The Church offered the project to Baltiskiy Zavod in St. Petersburg, Russia’s oldest and largest shipbuilder. A team was assembled at Baltiskiy under the leadership of chief metallurgist Rostislav Gusev and his son Maxim. Soon, though, they realized that even though the shipyard’s melt shop cast propellers for the largest nuclear subs and aircraft carriers, it did not have the capacity to melt enough bronze at once to cast the bell. All the Baltiskiy Zavod furnaces operating together could melt no more than 60 tons.

A partnership

To add melting capacity, Baltiskiy enlisted Inductotherm to build a special 25-metric ton induction furnace. The contract was placed in March 2003. The furnace was built in a record three months’ time, and shipped to Russia in May 2003.

While Inductotherm built the furnace, the masters at Baltiskiy were constructing the mold. Workers machined a wooden bell form on a gigantic vertical lathe. Sculptors Edward Ladigin and Andrew Zabaluev shaped wonderful wax reliefs reflecting the history of the monastery on the form’s surface. They placed images of Church patriarchs Alexis I, Alexis II, and Peamen, along with Saint-Archimandrite Platon among sixteen Russian saints. A beautiful inscription below the images details that the bell was cast during the reign of Patriarch Alexis II over the Russian Orthodox Church and the presidency of Vladimir Putin. The inscription also lists Archimandrite Feognost, the present head of the Trinity Sergeeva Laurel monastery, as a leader of the project , and other major contributors, as well.

The furnace was installed and trials were run during July and August, and finally the melting was set to begin.

The casting of the bell was initially scheduled to take place on August 26, 2003. Unfortunately the attempt was not successful. Unaccustomed to such powerful equipment, the workers melted the bronze too quickly and the furnace refractory had not cured properly. Molten metal dripped from the bottom of the furnace. An electronic control device powered down the furnace, and the casting attempt was aborted.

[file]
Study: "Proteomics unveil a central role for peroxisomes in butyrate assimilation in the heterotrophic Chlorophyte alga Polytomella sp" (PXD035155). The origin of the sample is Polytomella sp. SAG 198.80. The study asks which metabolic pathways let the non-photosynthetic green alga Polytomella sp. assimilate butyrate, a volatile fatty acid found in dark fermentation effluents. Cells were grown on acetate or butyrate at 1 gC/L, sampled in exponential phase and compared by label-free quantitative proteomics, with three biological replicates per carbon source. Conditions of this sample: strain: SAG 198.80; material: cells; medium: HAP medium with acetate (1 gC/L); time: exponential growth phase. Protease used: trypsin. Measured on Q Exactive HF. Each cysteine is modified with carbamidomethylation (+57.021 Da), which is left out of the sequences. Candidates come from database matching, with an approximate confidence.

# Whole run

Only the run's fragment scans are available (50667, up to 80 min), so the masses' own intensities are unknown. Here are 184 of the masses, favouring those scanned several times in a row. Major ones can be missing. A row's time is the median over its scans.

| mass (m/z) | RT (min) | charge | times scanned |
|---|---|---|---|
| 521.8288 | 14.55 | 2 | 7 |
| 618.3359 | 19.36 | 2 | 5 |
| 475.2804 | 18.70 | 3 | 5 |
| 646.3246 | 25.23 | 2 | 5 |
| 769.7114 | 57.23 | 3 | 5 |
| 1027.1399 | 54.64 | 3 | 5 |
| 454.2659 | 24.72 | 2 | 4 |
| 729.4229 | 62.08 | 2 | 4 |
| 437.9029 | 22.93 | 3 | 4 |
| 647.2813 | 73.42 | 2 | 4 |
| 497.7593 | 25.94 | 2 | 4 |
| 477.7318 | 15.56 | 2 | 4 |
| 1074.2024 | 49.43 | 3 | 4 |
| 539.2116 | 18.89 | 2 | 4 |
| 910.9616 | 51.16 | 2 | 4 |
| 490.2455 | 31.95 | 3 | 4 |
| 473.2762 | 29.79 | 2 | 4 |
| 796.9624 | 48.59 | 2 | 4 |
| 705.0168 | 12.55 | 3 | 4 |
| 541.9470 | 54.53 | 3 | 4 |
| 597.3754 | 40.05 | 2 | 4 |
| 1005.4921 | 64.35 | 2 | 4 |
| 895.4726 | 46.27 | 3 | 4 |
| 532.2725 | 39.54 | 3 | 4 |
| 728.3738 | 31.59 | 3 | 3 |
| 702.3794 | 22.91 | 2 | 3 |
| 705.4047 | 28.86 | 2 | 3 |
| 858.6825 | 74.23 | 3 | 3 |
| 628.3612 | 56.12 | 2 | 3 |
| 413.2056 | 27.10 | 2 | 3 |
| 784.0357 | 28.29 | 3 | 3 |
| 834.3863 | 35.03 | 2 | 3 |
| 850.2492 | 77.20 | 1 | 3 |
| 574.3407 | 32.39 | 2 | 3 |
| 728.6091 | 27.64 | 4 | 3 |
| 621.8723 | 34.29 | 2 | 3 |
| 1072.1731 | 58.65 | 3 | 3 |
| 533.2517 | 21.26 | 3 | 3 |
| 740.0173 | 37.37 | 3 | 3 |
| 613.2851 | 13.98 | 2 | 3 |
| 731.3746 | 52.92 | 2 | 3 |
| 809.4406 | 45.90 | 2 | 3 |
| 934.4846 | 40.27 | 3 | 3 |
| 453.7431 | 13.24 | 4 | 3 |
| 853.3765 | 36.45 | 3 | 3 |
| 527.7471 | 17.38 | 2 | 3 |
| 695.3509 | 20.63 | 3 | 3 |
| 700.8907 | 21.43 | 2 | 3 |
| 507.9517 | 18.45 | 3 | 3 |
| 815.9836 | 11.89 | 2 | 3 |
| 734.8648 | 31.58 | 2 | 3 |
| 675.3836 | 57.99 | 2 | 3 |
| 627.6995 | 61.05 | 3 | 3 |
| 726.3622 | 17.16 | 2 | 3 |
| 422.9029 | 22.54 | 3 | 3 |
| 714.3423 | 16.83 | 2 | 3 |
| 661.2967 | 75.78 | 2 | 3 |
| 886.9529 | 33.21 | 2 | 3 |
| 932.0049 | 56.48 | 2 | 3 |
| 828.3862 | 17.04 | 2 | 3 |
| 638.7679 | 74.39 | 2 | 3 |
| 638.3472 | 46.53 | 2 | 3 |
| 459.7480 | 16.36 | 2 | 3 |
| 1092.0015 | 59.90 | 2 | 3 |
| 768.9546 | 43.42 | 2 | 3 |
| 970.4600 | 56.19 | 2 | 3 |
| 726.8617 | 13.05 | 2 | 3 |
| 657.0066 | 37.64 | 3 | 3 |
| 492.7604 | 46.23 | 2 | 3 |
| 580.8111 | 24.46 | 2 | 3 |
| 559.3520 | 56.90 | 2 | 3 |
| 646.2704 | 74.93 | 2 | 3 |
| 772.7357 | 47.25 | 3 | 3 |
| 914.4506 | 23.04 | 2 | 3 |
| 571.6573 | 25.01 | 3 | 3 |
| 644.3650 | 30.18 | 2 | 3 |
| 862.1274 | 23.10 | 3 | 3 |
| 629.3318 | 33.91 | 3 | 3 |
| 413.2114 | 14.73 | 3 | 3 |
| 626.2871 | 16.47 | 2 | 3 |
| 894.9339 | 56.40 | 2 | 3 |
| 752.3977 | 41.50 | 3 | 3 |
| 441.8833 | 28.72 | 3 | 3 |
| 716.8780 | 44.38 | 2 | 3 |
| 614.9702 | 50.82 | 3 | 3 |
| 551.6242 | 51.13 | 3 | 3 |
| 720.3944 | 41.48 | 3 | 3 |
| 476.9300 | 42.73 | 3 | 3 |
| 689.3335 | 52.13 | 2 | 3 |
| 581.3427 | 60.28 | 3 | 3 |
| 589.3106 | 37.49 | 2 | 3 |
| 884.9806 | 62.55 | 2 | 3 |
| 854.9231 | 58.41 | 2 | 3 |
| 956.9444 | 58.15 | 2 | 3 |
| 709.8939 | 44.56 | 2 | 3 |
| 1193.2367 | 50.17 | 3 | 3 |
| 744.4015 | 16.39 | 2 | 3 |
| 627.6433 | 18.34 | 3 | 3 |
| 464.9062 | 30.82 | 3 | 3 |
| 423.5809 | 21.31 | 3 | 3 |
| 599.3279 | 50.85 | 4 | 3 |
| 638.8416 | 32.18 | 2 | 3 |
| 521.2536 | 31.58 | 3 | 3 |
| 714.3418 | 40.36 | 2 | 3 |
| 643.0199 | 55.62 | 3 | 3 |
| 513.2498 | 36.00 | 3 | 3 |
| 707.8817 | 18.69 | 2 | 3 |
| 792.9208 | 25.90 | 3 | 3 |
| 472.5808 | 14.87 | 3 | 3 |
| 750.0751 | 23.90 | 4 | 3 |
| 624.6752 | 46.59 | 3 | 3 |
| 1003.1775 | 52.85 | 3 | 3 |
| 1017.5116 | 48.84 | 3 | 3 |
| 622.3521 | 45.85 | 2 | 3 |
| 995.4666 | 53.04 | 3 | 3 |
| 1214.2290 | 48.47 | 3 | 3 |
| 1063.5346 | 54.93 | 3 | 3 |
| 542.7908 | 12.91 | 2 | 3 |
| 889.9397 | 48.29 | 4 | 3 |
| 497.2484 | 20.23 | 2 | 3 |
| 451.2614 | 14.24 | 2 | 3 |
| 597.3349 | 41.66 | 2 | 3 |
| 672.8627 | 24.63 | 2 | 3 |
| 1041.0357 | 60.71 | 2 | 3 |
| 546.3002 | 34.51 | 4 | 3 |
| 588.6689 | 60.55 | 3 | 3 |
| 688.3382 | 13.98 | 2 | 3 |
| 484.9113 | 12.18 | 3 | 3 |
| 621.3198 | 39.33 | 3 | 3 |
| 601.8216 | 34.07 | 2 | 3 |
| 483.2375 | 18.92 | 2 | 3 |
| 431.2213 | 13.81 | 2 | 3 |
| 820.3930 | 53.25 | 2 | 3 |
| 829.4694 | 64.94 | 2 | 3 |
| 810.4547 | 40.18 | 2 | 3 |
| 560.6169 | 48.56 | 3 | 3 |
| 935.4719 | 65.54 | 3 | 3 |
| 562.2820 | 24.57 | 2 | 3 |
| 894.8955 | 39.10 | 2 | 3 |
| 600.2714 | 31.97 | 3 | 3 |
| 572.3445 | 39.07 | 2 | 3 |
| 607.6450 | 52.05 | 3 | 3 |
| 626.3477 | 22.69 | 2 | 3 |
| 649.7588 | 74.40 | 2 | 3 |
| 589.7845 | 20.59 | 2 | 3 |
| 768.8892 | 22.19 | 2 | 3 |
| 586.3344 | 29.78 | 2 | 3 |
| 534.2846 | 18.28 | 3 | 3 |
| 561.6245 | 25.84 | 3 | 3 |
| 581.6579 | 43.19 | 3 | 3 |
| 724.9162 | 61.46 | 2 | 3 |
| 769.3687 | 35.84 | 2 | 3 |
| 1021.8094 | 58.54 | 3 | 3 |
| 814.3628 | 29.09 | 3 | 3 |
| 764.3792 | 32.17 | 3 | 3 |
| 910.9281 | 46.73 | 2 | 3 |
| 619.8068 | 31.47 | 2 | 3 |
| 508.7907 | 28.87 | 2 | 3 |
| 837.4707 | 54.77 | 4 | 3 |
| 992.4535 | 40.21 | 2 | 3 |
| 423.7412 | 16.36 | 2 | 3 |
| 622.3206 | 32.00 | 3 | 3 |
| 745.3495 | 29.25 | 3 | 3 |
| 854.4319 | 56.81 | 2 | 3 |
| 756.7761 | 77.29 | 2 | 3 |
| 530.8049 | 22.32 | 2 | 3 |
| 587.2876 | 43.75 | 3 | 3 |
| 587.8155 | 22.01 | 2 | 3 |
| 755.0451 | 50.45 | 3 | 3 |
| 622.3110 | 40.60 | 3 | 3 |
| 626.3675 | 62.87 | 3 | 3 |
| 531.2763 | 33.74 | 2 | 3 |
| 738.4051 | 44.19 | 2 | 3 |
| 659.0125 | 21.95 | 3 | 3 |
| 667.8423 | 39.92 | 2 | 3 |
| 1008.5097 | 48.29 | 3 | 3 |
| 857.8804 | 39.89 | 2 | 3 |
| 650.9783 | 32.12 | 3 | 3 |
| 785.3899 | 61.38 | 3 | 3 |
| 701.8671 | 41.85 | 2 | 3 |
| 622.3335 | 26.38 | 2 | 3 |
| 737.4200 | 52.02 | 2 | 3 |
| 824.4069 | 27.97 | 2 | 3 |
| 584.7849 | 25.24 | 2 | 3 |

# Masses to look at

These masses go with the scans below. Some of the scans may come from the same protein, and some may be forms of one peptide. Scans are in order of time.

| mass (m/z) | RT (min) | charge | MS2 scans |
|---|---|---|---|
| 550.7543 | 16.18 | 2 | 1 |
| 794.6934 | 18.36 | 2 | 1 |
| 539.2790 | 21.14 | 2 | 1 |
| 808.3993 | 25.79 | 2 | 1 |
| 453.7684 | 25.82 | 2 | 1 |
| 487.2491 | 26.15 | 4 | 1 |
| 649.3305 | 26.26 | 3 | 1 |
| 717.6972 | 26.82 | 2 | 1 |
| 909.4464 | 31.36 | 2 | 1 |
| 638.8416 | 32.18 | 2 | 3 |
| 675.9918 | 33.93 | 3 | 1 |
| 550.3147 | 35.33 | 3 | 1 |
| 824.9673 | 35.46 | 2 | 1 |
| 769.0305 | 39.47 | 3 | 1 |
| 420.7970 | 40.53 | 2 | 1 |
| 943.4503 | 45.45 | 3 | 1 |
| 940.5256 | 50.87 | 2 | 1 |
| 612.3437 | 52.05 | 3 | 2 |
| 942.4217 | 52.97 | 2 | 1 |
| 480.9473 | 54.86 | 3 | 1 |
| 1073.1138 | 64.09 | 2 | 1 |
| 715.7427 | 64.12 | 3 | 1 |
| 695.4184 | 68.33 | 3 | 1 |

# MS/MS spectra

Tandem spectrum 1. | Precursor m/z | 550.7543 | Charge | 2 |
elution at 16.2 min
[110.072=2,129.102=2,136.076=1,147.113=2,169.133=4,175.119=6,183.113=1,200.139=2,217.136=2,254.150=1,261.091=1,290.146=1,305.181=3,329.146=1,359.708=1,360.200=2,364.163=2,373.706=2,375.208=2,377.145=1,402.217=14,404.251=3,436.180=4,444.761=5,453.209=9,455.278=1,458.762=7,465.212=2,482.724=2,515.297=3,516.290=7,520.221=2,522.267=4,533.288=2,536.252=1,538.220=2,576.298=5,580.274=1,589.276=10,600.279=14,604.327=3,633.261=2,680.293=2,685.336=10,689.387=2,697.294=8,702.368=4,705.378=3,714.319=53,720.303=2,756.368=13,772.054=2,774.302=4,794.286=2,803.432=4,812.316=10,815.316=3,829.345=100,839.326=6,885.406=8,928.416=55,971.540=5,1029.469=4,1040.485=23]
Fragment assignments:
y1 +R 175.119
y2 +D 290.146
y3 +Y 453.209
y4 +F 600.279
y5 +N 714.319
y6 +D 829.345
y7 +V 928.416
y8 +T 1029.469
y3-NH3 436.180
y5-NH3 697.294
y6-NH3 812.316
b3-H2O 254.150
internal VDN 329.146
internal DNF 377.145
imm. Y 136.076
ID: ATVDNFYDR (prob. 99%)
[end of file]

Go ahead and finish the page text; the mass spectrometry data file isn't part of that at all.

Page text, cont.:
Inductotherm was notified of the situation, and the firm’s vice president and chief technology officer were dispatched to St. Petersburg immediately. At the Baltiskiy plant, workers and Inductotherm engineers fixed the furnace. A new refractory was installed, preheated, and sintered properly. The casting of the bell was rescheduled for September 10, 2004.

Casting the new bell

Preparations began after midnight, September 9. Nine furnaces, including the new Inductotherm furnace, were to be used for a total maximum capacity of 85 metric tons. For 36 hours straight Baltiskiy workers and Inductotherm engineers monitored the equipment to ensure that refractory preheating progressed according to schedule. All the while, the priests from Trinity Sergeeva Laurel held an prayer vigil on the melt deck for a successful casting.

On the morning of September 10, all the furnaces were nearly full of molten bronze when an older, six-metric ton furnace developed a metal leak through the refractory. It had to be shut down. This was critical, because without this furnace the casting would be six tons short of the required metal and the attempt to cast the bell would have to be abandoned again.

Recalculating, Inductotherm engineers determined that their new furnace could be loaded to hold 31 metric tons. They gave the word to charge an additional six metric tons into the 25-metric ton vessel. At about 3:00 p.m. the furnaces were emptied into four 25-ton ladles and the metal was poured into the bell mold.